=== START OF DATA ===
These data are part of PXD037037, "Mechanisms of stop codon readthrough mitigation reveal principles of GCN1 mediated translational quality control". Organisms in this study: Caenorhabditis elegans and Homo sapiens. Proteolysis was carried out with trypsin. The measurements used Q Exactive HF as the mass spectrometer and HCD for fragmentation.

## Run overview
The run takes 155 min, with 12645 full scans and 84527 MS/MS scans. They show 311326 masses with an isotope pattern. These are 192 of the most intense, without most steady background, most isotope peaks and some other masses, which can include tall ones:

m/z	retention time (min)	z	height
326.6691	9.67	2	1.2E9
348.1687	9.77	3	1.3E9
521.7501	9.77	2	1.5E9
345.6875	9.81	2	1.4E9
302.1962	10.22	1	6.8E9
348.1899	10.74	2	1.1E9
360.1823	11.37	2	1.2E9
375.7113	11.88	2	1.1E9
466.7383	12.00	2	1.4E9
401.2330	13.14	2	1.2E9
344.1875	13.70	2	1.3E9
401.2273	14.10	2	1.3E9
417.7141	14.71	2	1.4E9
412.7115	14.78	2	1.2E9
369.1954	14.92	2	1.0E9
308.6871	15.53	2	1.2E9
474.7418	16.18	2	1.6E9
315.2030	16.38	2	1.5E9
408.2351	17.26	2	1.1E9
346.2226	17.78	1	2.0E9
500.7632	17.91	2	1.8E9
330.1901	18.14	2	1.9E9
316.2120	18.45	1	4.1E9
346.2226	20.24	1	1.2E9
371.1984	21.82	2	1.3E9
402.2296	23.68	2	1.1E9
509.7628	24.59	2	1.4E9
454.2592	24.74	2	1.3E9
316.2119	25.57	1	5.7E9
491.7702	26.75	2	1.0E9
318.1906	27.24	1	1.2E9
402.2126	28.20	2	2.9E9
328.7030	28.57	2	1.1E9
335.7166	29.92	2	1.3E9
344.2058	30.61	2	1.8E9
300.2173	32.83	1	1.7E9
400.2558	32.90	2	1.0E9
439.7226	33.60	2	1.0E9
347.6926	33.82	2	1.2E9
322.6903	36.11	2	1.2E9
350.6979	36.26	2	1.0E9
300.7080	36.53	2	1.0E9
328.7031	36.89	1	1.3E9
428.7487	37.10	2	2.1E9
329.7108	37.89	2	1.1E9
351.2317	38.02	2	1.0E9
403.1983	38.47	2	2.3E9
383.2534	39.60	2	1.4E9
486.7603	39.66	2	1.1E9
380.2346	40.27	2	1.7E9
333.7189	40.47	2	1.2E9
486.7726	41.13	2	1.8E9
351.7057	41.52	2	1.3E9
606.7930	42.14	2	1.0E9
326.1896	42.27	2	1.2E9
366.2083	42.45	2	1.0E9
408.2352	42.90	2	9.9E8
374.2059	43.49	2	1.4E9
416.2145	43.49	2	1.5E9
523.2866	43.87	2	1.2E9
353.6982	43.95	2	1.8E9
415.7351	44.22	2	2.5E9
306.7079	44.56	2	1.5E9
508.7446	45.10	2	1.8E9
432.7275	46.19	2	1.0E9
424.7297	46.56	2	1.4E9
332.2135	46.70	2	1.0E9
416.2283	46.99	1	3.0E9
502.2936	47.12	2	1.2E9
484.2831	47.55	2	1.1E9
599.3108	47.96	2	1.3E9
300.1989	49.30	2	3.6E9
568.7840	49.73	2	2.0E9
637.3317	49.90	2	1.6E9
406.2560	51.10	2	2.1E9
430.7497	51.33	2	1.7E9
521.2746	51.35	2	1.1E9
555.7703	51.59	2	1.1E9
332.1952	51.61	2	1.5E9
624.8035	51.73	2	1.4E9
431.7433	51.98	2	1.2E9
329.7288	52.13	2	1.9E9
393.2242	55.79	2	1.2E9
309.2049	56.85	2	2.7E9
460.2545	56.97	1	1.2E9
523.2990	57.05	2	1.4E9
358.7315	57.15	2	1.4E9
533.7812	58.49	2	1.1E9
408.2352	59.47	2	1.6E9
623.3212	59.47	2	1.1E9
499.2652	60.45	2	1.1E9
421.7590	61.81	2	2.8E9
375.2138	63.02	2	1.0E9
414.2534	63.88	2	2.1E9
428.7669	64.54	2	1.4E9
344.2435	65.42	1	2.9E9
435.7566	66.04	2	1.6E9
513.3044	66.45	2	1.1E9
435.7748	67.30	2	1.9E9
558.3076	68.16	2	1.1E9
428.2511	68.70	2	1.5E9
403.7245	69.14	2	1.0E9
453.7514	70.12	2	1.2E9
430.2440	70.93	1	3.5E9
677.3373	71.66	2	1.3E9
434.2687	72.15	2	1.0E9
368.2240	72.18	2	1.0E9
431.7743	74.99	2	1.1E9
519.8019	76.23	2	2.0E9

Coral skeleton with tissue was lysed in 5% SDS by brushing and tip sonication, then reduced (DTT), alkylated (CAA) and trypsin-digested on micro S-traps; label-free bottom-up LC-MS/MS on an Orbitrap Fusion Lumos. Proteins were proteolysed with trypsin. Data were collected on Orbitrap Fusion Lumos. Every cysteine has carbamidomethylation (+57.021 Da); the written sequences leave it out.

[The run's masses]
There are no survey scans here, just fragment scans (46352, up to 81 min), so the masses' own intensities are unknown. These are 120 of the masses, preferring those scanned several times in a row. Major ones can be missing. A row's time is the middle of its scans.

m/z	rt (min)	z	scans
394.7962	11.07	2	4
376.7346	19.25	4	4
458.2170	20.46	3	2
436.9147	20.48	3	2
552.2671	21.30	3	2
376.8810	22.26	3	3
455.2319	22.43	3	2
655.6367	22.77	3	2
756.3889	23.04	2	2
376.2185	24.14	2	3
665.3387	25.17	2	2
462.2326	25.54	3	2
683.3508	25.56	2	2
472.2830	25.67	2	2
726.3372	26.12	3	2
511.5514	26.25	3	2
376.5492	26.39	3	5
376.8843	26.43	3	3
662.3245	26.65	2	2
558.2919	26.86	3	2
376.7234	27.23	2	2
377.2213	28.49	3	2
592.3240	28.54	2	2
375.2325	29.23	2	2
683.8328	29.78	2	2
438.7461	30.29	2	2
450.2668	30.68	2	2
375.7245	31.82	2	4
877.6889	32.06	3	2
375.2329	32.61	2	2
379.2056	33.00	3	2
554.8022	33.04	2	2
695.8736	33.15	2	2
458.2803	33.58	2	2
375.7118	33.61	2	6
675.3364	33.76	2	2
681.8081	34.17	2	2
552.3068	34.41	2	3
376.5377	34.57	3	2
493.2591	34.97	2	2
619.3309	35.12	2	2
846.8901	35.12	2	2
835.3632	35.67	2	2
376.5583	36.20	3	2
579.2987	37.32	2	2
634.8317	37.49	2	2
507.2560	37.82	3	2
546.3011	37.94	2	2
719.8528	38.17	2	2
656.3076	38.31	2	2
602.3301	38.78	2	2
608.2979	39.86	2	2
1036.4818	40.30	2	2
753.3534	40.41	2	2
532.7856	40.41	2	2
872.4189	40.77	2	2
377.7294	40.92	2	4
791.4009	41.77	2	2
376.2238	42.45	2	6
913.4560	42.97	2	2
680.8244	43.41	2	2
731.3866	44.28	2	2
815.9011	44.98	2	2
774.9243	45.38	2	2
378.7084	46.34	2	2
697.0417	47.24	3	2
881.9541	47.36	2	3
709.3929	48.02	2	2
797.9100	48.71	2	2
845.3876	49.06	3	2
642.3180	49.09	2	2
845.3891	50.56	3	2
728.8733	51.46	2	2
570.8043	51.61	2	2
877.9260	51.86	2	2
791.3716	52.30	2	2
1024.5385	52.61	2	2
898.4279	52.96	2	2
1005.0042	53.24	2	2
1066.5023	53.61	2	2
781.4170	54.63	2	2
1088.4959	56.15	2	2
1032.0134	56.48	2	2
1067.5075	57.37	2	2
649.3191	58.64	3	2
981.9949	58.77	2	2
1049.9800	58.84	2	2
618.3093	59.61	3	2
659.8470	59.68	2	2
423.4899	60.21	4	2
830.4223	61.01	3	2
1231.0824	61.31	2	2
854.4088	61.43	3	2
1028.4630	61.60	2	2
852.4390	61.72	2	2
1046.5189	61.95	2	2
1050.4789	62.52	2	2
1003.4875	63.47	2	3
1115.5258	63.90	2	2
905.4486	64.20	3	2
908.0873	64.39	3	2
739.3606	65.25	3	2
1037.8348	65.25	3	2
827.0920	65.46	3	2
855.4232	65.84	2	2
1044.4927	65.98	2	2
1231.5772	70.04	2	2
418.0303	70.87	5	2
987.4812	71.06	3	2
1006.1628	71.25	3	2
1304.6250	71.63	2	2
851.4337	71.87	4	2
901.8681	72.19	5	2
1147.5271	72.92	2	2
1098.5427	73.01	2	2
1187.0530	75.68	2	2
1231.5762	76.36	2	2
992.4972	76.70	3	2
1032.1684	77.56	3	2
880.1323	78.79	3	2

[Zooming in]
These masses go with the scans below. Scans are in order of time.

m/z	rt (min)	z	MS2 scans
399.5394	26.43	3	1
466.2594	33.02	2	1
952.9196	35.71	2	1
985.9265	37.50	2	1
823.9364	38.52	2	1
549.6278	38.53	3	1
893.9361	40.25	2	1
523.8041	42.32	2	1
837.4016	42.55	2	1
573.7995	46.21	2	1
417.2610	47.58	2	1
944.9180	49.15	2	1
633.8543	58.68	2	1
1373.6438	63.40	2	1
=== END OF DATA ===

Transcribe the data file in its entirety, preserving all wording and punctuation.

These data are part of PXD037037, "Mechanisms of stop codon readthrough mitigation reveal principles of GCN1 mediated translational quality control". Organisms in this study: Caenorhabditis elegans and Homo sapiens. Proteolysis was carried out with trypsin. The measurements used Q Exactive HF as the mass spectrometer and HCD for fragmentation.

## Run overview
The run takes 155 min, with 12645 full scans and 84527 MS/MS scans. They show 311326 masses with an isotope pattern. These are 192 of the most intense, without most steady background, most isotope peaks and some other masses, which can include tall ones:

m/z	retention time (min)	z	height
326.6691	9.67	2	1.2E9
348.1687	9.77	3	1.3E9
521.7501	9.77	2	1.5E9
345.6875	9.81	2	1.4E9
302.1962	10.22	1	6.8E9
348.1899	10.74	2	1.1E9
360.1823	11.37	2	1.2E9
375.7113	11.88	2	1.1E9
466.7383	12.00	2	1.4E9
401.2330	13.14	2	1.2E9
344.1875	13.70	2	1.3E9
401.2273	14.10	2	1.3E9
417.7141	14.71	2	1.4E9
412.7115	14.78	2	1.2E9
369.1954	14.92	2	1.0E9
308.6871	15.53	2	1.2E9
474.7418	16.18	2	1.6E9
315.2030	16.38	2	1.5E9
408.2351	17.26	2	1.1E9
346.2226	17.78	1	2.0E9
500.7632	17.91	2	1.8E9
330.1901	18.14	2	1.9E9
316.2120	18.45	1	4.1E9
346.2226	20.24	1	1.2E9
371.1984	21.82	2	1.3E9
402.2296	23.68	2	1.1E9
509.7628	24.59	2	1.4E9
454.2592	24.74	2	1.3E9
316.2119	25.57	1	5.7E9
491.7702	26.75	2	1.0E9
318.1906	27.24	1	1.2E9
402.2126	28.20	2	2.9E9
328.7030	28.57	2	1.1E9
335.7166	29.92	2	1.3E9
344.2058	30.61	2	1.8E9
300.2173	32.83	1	1.7E9
400.2558	32.90	2	1.0E9
439.7226	33.60	2	1.0E9
347.6926	33.82	2	1.2E9
322.6903	36.11	2	1.2E9
350.6979	36.26	2	1.0E9
300.7080	36.53	2	1.0E9
328.7031	36.89	1	1.3E9
428.7487	37.10	2	2.1E9
329.7108	37.89	2	1.1E9
351.2317	38.02	2	1.0E9
403.1983	38.47	2	2.3E9
383.2534	39.60	2	1.4E9
486.7603	39.66	2	1.1E9
380.2346	40.27	2	1.7E9
333.7189	40.47	2	1.2E9
486.7726	41.13	2	1.8E9
351.7057	41.52	2	1.3E9
606.7930	42.14	2	1.0E9
326.1896	42.27	2	1.2E9
366.2083	42.45	2	1.0E9
408.2352	42.90	2	9.9E8
374.2059	43.49	2	1.4E9
416.2145	43.49	2	1.5E9
523.2866	43.87	2	1.2E9
353.6982	43.95	2	1.8E9
415.7351	44.22	2	2.5E9
306.7079	44.56	2	1.5E9
508.7446	45.10	2	1.8E9
432.7275	46.19	2	1.0E9
424.7297	46.56	2	1.4E9
332.2135	46.70	2	1.0E9
416.2283	46.99	1	3.0E9
502.2936	47.12	2	1.2E9
484.2831	47.55	2	1.1E9
599.3108	47.96	2	1.3E9
300.1989	49.30	2	3.6E9
568.7840	49.73	2	2.0E9
637.3317	49.90	2	1.6E9
406.2560	51.10	2	2.1E9
430.7497	51.33	2	1.7E9
521.2746	51.35	2	1.1E9
555.7703	51.59	2	1.1E9
332.1952	51.61	2	1.5E9
624.8035	51.73	2	1.4E9
431.7433	51.98	2	1.2E9
329.7288	52.13	2	1.9E9
393.2242	55.79	2	1.2E9
309.2049	56.85	2	2.7E9
460.2545	56.97	1	1.2E9
523.2990	57.05	2	1.4E9
358.7315	57.15	2	1.4E9
533.7812	58.49	2	1.1E9
408.2352	59.47	2	1.6E9
623.3212	59.47	2	1.1E9
499.2652	60.45	2	1.1E9
421.7590	61.81	2	2.8E9
375.2138	63.02	2	1.0E9
414.2534	63.88	2	2.1E9
428.7669	64.54	2	1.4E9
344.2435	65.42	1	2.9E9
435.7566	66.04	2	1.6E9
513.3044	66.45	2	1.1E9
435.7748	67.30	2	1.9E9
558.3076	68.16	2	1.1E9
428.2511	68.70	2	1.5E9
403.7245	69.14	2	1.0E9
453.7514	70.12	2	1.2E9
430.2440	70.93	1	3.5E9
677.3373	71.66	2	1.3E9
434.2687	72.15	2	1.0E9
368.2240	72.18	2	1.0E9
431.7743	74.99	2	1.1E9
519.8019	76.23	2	2.0E9

Coral skeleton with tissue was lysed in 5% SDS by brushing and tip sonication, then reduced (DTT), alkylated (CAA) and trypsin-digested on micro S-traps; label-free bottom-up LC-MS/MS on an Orbitrap Fusion Lumos. Proteins were proteolysed with trypsin. Data were collected on Orbitrap Fusion Lumos. Every cysteine has carbamidomethylation (+57.021 Da); the written sequences leave it out.

[The run's masses]
There are no survey scans here, just fragment scans (46352, up to 81 min), so the masses' own intensities are unknown. These are 120 of the masses, preferring those scanned several times in a row. Major ones can be missing. A row's time is the middle of its scans.

m/z	rt (min)	z	scans
394.7962	11.07	2	4
376.7346	19.25	4	4
458.2170	20.46	3	2
436.9147	20.48	3	2
552.2671	21.30	3	2
376.8810	22.26	3	3
455.2319	22.43	3	2
655.6367	22.77	3	2
756.3889	23.04	2	2
376.2185	24.14	2	3
665.3387	25.17	2	2
462.2326	25.54	3	2
683.3508	25.56	2	2
472.2830	25.67	2	2
726.3372	26.12	3	2
511.5514	26.25	3	2
376.5492	26.39	3	5
376.8843	26.43	3	3
662.3245	26.65	2	2
558.2919	26.86	3	2
376.7234	27.23	2	2
377.2213	28.49	3	2
592.3240	28.54	2	2
375.2325	29.23	2	2
683.8328	29.78	2	2
438.7461	30.29	2	2
450.2668	30.68	2	2
375.7245	31.82	2	4
877.6889	32.06	3	2
375.2329	32.61	2	2
379.2056	33.00	3	2
554.8022	33.04	2	2
695.8736	33.15	2	2
458.2803	33.58	2	2
375.7118	33.61	2	6
675.3364	33.76	2	2
681.8081	34.17	2	2
552.3068	34.41	2	3
376.5377	34.57	3	2
493.2591	34.97	2	2
619.3309	35.12	2	2
846.8901	35.12	2	2
835.3632	35.67	2	2
376.5583	36.20	3	2
579.2987	37.32	2	2
634.8317	37.49	2	2
507.2560	37.82	3	2
546.3011	37.94	2	2
719.8528	38.17	2	2
656.3076	38.31	2	2
602.3301	38.78	2	2
608.2979	39.86	2	2
1036.4818	40.30	2	2
753.3534	40.41	2	2
532.7856	40.41	2	2
872.4189	40.77	2	2
377.7294	40.92	2	4
791.4009	41.77	2	2
376.2238	42.45	2	6
913.4560	42.97	2	2
680.8244	43.41	2	2
731.3866	44.28	2	2
815.9011	44.98	2	2
774.9243	45.38	2	2
378.7084	46.34	2	2
697.0417	47.24	3	2
881.9541	47.36	2	3
709.3929	48.02	2	2
797.9100	48.71	2	2
845.3876	49.06	3	2
642.3180	49.09	2	2
845.3891	50.56	3	2
728.8733	51.46	2	2
570.8043	51.61	2	2
877.9260	51.86	2	2
791.3716	52.30	2	2
1024.5385	52.61	2	2
898.4279	52.96	2	2
1005.0042	53.24	2	2
1066.5023	53.61	2	2
781.4170	54.63	2	2
1088.4959	56.15	2	2
1032.0134	56.48	2	2
1067.5075	57.37	2	2
649.3191	58.64	3	2
981.9949	58.77	2	2
1049.9800	58.84	2	2
618.3093	59.61	3	2
659.8470	59.68	2	2
423.4899	60.21	4	2
830.4223	61.01	3	2
1231.0824	61.31	2	2
854.4088	61.43	3	2
1028.4630	61.60	2	2
852.4390	61.72	2	2
1046.5189	61.95	2	2
1050.4789	62.52	2	2
1003.4875	63.47	2	3
1115.5258	63.90	2	2
905.4486	64.20	3	2
908.0873	64.39	3	2
739.3606	65.25	3	2
1037.8348	65.25	3	2
827.0920	65.46	3	2
855.4232	65.84	2	2
1044.4927	65.98	2	2
1231.5772	70.04	2	2
418.0303	70.87	5	2
987.4812	71.06	3	2
1006.1628	71.25	3	2
1304.6250	71.63	2	2
851.4337	71.87	4	2
901.8681	72.19	5	2
1147.5271	72.92	2	2
1098.5427	73.01	2	2
1187.0530	75.68	2	2
1231.5762	76.36	2	2
992.4972	76.70	3	2
1032.1684	77.56	3	2
880.1323	78.79	3	2

[Zooming in]
These masses go with the scans below. Scans are in order of time.

m/z	rt (min)	z	MS2 scans
399.5394	26.43	3	1
466.2594	33.02	2	1
952.9196	35.71	2	1
985.9265	37.50	2	1
823.9364	38.52	2	1
549.6278	38.53	3	1
893.9361	40.25	2	1
523.8041	42.32	2	1
837.4016	42.55	2	1
573.7995	46.21	2	1
417.2610	47.58	2	1
944.9180	49.15	2	1
633.8543	58.68	2	1
1373.6438	63.40	2	1